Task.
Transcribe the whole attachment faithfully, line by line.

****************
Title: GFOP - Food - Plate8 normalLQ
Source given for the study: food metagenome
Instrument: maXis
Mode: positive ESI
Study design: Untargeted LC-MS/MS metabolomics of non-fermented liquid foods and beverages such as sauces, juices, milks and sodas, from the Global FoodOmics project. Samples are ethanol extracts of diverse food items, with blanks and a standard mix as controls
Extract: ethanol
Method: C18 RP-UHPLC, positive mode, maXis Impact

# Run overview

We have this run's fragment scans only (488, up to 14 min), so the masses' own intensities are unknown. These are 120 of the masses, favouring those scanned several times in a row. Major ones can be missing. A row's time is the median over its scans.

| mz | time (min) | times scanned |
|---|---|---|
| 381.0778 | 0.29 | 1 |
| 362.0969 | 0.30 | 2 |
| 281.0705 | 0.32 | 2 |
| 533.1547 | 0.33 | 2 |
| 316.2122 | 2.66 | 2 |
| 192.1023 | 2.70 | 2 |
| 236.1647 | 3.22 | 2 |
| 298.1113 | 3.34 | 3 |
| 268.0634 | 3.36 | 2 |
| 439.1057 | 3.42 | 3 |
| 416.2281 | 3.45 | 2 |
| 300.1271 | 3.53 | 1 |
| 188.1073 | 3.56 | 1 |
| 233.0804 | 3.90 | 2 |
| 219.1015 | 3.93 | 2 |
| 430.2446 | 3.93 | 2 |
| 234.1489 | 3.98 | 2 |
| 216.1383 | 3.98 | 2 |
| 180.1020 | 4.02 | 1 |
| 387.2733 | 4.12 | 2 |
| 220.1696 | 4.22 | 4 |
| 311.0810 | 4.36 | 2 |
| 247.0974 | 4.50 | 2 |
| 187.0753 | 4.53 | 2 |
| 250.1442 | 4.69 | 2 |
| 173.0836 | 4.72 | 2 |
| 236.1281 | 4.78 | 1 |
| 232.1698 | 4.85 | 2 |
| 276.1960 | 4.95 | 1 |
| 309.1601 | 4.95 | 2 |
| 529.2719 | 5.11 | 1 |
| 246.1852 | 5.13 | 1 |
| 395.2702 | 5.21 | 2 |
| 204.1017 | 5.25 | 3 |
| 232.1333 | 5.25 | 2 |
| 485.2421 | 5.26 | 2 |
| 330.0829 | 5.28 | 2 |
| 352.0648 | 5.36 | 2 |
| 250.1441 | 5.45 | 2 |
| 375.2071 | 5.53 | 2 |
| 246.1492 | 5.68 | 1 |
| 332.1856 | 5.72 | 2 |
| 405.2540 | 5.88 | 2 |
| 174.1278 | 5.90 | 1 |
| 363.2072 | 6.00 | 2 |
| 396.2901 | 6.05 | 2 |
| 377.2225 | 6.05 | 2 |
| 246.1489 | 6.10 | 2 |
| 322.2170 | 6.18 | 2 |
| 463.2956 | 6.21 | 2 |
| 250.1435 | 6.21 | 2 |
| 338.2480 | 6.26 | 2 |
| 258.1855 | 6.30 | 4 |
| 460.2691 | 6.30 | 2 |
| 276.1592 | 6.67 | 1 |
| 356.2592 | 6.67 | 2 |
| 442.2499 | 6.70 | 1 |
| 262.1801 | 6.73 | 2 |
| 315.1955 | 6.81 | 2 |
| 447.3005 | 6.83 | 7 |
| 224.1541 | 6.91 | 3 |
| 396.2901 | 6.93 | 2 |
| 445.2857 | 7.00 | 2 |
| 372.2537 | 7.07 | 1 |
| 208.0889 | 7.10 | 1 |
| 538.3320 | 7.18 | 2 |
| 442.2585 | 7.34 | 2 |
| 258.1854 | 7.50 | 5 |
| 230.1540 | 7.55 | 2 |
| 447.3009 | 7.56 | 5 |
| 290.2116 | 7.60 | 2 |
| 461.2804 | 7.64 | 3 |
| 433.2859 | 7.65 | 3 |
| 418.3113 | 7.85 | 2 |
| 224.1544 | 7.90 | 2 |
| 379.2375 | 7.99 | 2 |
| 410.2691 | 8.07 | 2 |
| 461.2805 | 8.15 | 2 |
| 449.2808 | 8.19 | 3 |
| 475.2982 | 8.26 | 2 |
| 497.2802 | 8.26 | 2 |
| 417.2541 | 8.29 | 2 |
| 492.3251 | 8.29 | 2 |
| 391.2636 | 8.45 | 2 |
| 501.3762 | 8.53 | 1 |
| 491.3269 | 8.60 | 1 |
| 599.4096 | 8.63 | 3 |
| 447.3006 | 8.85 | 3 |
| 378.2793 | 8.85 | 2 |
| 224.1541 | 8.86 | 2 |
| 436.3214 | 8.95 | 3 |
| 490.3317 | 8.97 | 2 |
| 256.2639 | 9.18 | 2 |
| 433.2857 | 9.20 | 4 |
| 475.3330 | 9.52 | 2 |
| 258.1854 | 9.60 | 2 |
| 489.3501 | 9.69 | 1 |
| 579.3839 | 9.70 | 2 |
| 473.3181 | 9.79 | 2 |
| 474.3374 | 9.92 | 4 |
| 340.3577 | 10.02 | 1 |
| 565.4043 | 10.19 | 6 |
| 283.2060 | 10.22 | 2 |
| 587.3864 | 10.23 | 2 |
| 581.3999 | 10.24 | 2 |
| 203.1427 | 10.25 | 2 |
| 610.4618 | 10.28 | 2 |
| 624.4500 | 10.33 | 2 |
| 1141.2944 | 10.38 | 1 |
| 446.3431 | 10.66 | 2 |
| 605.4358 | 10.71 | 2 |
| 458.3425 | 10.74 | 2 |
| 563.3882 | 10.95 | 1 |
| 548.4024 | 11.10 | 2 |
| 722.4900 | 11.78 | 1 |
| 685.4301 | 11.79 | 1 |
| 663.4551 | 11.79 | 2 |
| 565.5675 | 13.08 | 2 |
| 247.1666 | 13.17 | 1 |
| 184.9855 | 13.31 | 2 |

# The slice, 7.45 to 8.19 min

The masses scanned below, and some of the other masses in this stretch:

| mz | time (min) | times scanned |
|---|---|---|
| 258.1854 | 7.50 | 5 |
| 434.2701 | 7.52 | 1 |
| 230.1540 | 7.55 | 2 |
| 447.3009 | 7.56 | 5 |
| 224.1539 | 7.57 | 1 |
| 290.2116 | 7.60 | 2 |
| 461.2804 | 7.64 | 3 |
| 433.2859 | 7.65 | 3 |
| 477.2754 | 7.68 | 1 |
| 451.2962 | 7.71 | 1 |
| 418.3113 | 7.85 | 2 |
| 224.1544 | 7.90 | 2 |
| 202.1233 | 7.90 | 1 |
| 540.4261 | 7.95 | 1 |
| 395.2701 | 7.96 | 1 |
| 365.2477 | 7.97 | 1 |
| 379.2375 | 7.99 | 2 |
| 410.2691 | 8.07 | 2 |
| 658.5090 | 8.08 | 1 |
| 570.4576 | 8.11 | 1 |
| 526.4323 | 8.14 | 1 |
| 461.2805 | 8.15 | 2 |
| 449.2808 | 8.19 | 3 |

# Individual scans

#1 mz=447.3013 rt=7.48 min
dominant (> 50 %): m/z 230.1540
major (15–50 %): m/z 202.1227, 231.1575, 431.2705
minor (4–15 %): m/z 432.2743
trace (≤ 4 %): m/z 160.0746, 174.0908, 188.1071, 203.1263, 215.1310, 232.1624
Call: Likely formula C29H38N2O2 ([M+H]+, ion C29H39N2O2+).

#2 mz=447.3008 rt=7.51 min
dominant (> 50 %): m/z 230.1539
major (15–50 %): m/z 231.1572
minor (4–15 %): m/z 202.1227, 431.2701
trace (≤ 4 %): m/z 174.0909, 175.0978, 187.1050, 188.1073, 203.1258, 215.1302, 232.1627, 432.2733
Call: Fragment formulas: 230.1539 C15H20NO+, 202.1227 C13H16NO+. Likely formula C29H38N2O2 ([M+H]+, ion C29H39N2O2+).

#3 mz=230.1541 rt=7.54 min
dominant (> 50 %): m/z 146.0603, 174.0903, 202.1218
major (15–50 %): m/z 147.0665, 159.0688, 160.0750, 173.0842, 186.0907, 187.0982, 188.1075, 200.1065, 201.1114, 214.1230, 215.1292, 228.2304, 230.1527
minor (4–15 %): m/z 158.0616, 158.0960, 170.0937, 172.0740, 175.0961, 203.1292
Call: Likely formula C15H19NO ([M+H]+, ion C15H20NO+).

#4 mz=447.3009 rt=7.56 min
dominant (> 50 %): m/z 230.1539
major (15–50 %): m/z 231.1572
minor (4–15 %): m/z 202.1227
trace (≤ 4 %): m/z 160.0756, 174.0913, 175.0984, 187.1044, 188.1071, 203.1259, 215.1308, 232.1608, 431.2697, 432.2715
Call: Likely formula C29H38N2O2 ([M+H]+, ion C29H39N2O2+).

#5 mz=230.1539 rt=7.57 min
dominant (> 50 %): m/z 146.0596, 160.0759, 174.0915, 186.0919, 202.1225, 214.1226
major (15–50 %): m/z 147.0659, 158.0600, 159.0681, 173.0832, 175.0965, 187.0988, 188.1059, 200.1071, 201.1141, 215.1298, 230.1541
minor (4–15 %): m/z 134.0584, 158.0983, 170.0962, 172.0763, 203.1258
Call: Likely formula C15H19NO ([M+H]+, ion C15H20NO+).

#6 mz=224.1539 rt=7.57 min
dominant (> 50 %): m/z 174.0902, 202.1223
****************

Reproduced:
Title: GFOP - Food - Plate8 normalLQ
Source given for the study: food metagenome
Instrument: maXis
Mode: positive ESI
Study design: Untargeted LC-MS/MS metabolomics of non-fermented liquid foods and beverages such as sauces, juices, milks and sodas, from the Global FoodOmics project. Samples are ethanol extracts of diverse food items, with blanks and a standard mix as controls
Extract: ethanol
Method: C18 RP-UHPLC, positive mode, maXis Impact

# Run overview

We have this run's fragment scans only (488, up to 14 min), so the masses' own intensities are unknown. These are 120 of the masses, favouring those scanned several times in a row. Major ones can be missing. A row's time is the median over its scans.

| mz | time (min) | times scanned |
|---|---|---|
| 381.0778 | 0.29 | 1 |
| 362.0969 | 0.30 | 2 |
| 281.0705 | 0.32 | 2 |
| 533.1547 | 0.33 | 2 |
| 316.2122 | 2.66 | 2 |
| 192.1023 | 2.70 | 2 |
| 236.1647 | 3.22 | 2 |
| 298.1113 | 3.34 | 3 |
| 268.0634 | 3.36 | 2 |
| 439.1057 | 3.42 | 3 |
| 416.2281 | 3.45 | 2 |
| 300.1271 | 3.53 | 1 |
| 188.1073 | 3.56 | 1 |
| 233.0804 | 3.90 | 2 |
| 219.1015 | 3.93 | 2 |
| 430.2446 | 3.93 | 2 |
| 234.1489 | 3.98 | 2 |
| 216.1383 | 3.98 | 2 |
| 180.1020 | 4.02 | 1 |
| 387.2733 | 4.12 | 2 |
| 220.1696 | 4.22 | 4 |
| 311.0810 | 4.36 | 2 |
| 247.0974 | 4.50 | 2 |
| 187.0753 | 4.53 | 2 |
| 250.1442 | 4.69 | 2 |
| 173.0836 | 4.72 | 2 |
| 236.1281 | 4.78 | 1 |
| 232.1698 | 4.85 | 2 |
| 276.1960 | 4.95 | 1 |
| 309.1601 | 4.95 | 2 |
| 529.2719 | 5.11 | 1 |
| 246.1852 | 5.13 | 1 |
| 395.2702 | 5.21 | 2 |
| 204.1017 | 5.25 | 3 |
| 232.1333 | 5.25 | 2 |
| 485.2421 | 5.26 | 2 |
| 330.0829 | 5.28 | 2 |
| 352.0648 | 5.36 | 2 |
| 250.1441 | 5.45 | 2 |
| 375.2071 | 5.53 | 2 |
| 246.1492 | 5.68 | 1 |
| 332.1856 | 5.72 | 2 |
| 405.2540 | 5.88 | 2 |
| 174.1278 | 5.90 | 1 |
| 363.2072 | 6.00 | 2 |
| 396.2901 | 6.05 | 2 |
| 377.2225 | 6.05 | 2 |
| 246.1489 | 6.10 | 2 |
| 322.2170 | 6.18 | 2 |
| 463.2956 | 6.21 | 2 |
| 250.1435 | 6.21 | 2 |
| 338.2480 | 6.26 | 2 |
| 258.1855 | 6.30 | 4 |
| 460.2691 | 6.30 | 2 |
| 276.1592 | 6.67 | 1 |
| 356.2592 | 6.67 | 2 |
| 442.2499 | 6.70 | 1 |
| 262.1801 | 6.73 | 2 |
| 315.1955 | 6.81 | 2 |
| 447.3005 | 6.83 | 7 |
| 224.1541 | 6.91 | 3 |
| 396.2901 | 6.93 | 2 |
| 445.2857 | 7.00 | 2 |
| 372.2537 | 7.07 | 1 |
| 208.0889 | 7.10 | 1 |
| 538.3320 | 7.18 | 2 |
| 442.2585 | 7.34 | 2 |
| 258.1854 | 7.50 | 5 |
| 230.1540 | 7.55 | 2 |
| 447.3009 | 7.56 | 5 |
| 290.2116 | 7.60 | 2 |
| 461.2804 | 7.64 | 3 |
| 433.2859 | 7.65 | 3 |
| 418.3113 | 7.85 | 2 |
| 224.1544 | 7.90 | 2 |
| 379.2375 | 7.99 | 2 |
| 410.2691 | 8.07 | 2 |
| 461.2805 | 8.15 | 2 |
| 449.2808 | 8.19 | 3 |
| 475.2982 | 8.26 | 2 |
| 497.2802 | 8.26 | 2 |
| 417.2541 | 8.29 | 2 |
| 492.3251 | 8.29 | 2 |
| 391.2636 | 8.45 | 2 |
| 501.3762 | 8.53 | 1 |
| 491.3269 | 8.60 | 1 |
| 599.4096 | 8.63 | 3 |
| 447.3006 | 8.85 | 3 |
| 378.2793 | 8.85 | 2 |
| 224.1541 | 8.86 | 2 |
| 436.3214 | 8.95 | 3 |
| 490.3317 | 8.97 | 2 |
| 256.2639 | 9.18 | 2 |
| 433.2857 | 9.20 | 4 |
| 475.3330 | 9.52 | 2 |
| 258.1854 | 9.60 | 2 |
| 489.3501 | 9.69 | 1 |
| 579.3839 | 9.70 | 2 |
| 473.3181 | 9.79 | 2 |
| 474.3374 | 9.92 | 4 |
| 340.3577 | 10.02 | 1 |
| 565.4043 | 10.19 | 6 |
| 283.2060 | 10.22 | 2 |
| 587.3864 | 10.23 | 2 |
| 581.3999 | 10.24 | 2 |
| 203.1427 | 10.25 | 2 |
| 610.4618 | 10.28 | 2 |
| 624.4500 | 10.33 | 2 |
| 1141.2944 | 10.38 | 1 |
| 446.3431 | 10.66 | 2 |
| 605.4358 | 10.71 | 2 |
| 458.3425 | 10.74 | 2 |
| 563.3882 | 10.95 | 1 |
| 548.4024 | 11.10 | 2 |
| 722.4900 | 11.78 | 1 |
| 685.4301 | 11.79 | 1 |
| 663.4551 | 11.79 | 2 |
| 565.5675 | 13.08 | 2 |
| 247.1666 | 13.17 | 1 |
| 184.9855 | 13.31 | 2 |

# The slice, 7.45 to 8.19 min

The masses scanned below, and some of the other masses in this stretch:

| mz | time (min) | times scanned |
|---|---|---|
| 258.1854 | 7.50 | 5 |
| 434.2701 | 7.52 | 1 |
| 230.1540 | 7.55 | 2 |
| 447.3009 | 7.56 | 5 |
| 224.1539 | 7.57 | 1 |
| 290.2116 | 7.60 | 2 |
| 461.2804 | 7.64 | 3 |
| 433.2859 | 7.65 | 3 |
| 477.2754 | 7.68 | 1 |
| 451.2962 | 7.71 | 1 |
| 418.3113 | 7.85 | 2 |
| 224.1544 | 7.90 | 2 |
| 202.1233 | 7.90 | 1 |
| 540.4261 | 7.95 | 1 |
| 395.2701 | 7.96 | 1 |
| 365.2477 | 7.97 | 1 |
| 379.2375 | 7.99 | 2 |
| 410.2691 | 8.07 | 2 |
| 658.5090 | 8.08 | 1 |
| 570.4576 | 8.11 | 1 |
| 526.4323 | 8.14 | 1 |
| 461.2805 | 8.15 | 2 |
| 449.2808 | 8.19 | 3 |

# Individual scans

#1 mz=447.3013 rt=7.48 min
dominant (> 50 %): m/z 230.1540
major (15–50 %): m/z 202.1227, 231.1575, 431.2705
minor (4–15 %): m/z 432.2743
trace (≤ 4 %): m/z 160.0746, 174.0908, 188.1071, 203.1263, 215.1310, 232.1624
Call: Likely formula C29H38N2O2 ([M+H]+, ion C29H39N2O2+).

#2 mz=447.3008 rt=7.51 min
dominant (> 50 %): m/z 230.1539
major (15–50 %): m/z 231.1572
minor (4–15 %): m/z 202.1227, 431.2701
trace (≤ 4 %): m/z 174.0909, 175.0978, 187.1050, 188.1073, 203.1258, 215.1302, 232.1627, 432.2733
Call: Fragment formulas: 230.1539 C15H20NO+, 202.1227 C13H16NO+. Likely formula C29H38N2O2 ([M+H]+, ion C29H39N2O2+).

#3 mz=230.1541 rt=7.54 min
dominant (> 50 %): m/z 146.0603, 174.0903, 202.1218
major (15–50 %): m/z 147.0665, 159.0688, 160.0750, 173.0842, 186.0907, 187.0982, 188.1075, 200.1065, 201.1114, 214.1230, 215.1292, 228.2304, 230.1527
minor (4–15 %): m/z 158.0616, 158.0960, 170.0937, 172.0740, 175.0961, 203.1292
Call: Likely formula C15H19NO ([M+H]+, ion C15H20NO+).

#4 mz=447.3009 rt=7.56 min
dominant (> 50 %): m/z 230.1539
major (15–50 %): m/z 231.1572
minor (4–15 %): m/z 202.1227
trace (≤ 4 %): m/z 160.0756, 174.0913, 175.0984, 187.1044, 188.1071, 203.1259, 215.1308, 232.1608, 431.2697, 432.2715
Call: Likely formula C29H38N2O2 ([M+H]+, ion C29H39N2O2+).

#5 mz=230.1539 rt=7.57 min
dominant (> 50 %): m/z 146.0596, 160.0759, 174.0915, 186.0919, 202.1225, 214.1226
major (15–50 %): m/z 147.0659, 158.0600, 159.0681, 173.0832, 175.0965, 187.0988, 188.1059, 200.1071, 201.1141, 215.1298, 230.1541
minor (4–15 %): m/z 134.0584, 158.0983, 170.0962, 172.0763, 203.1258
Call: Likely formula C15H19NO ([M+H]+, ion C15H20NO+).

#6 mz=224.1539 rt=7.57 min
dominant (> 50 %): m/z 174.0902, 202.1223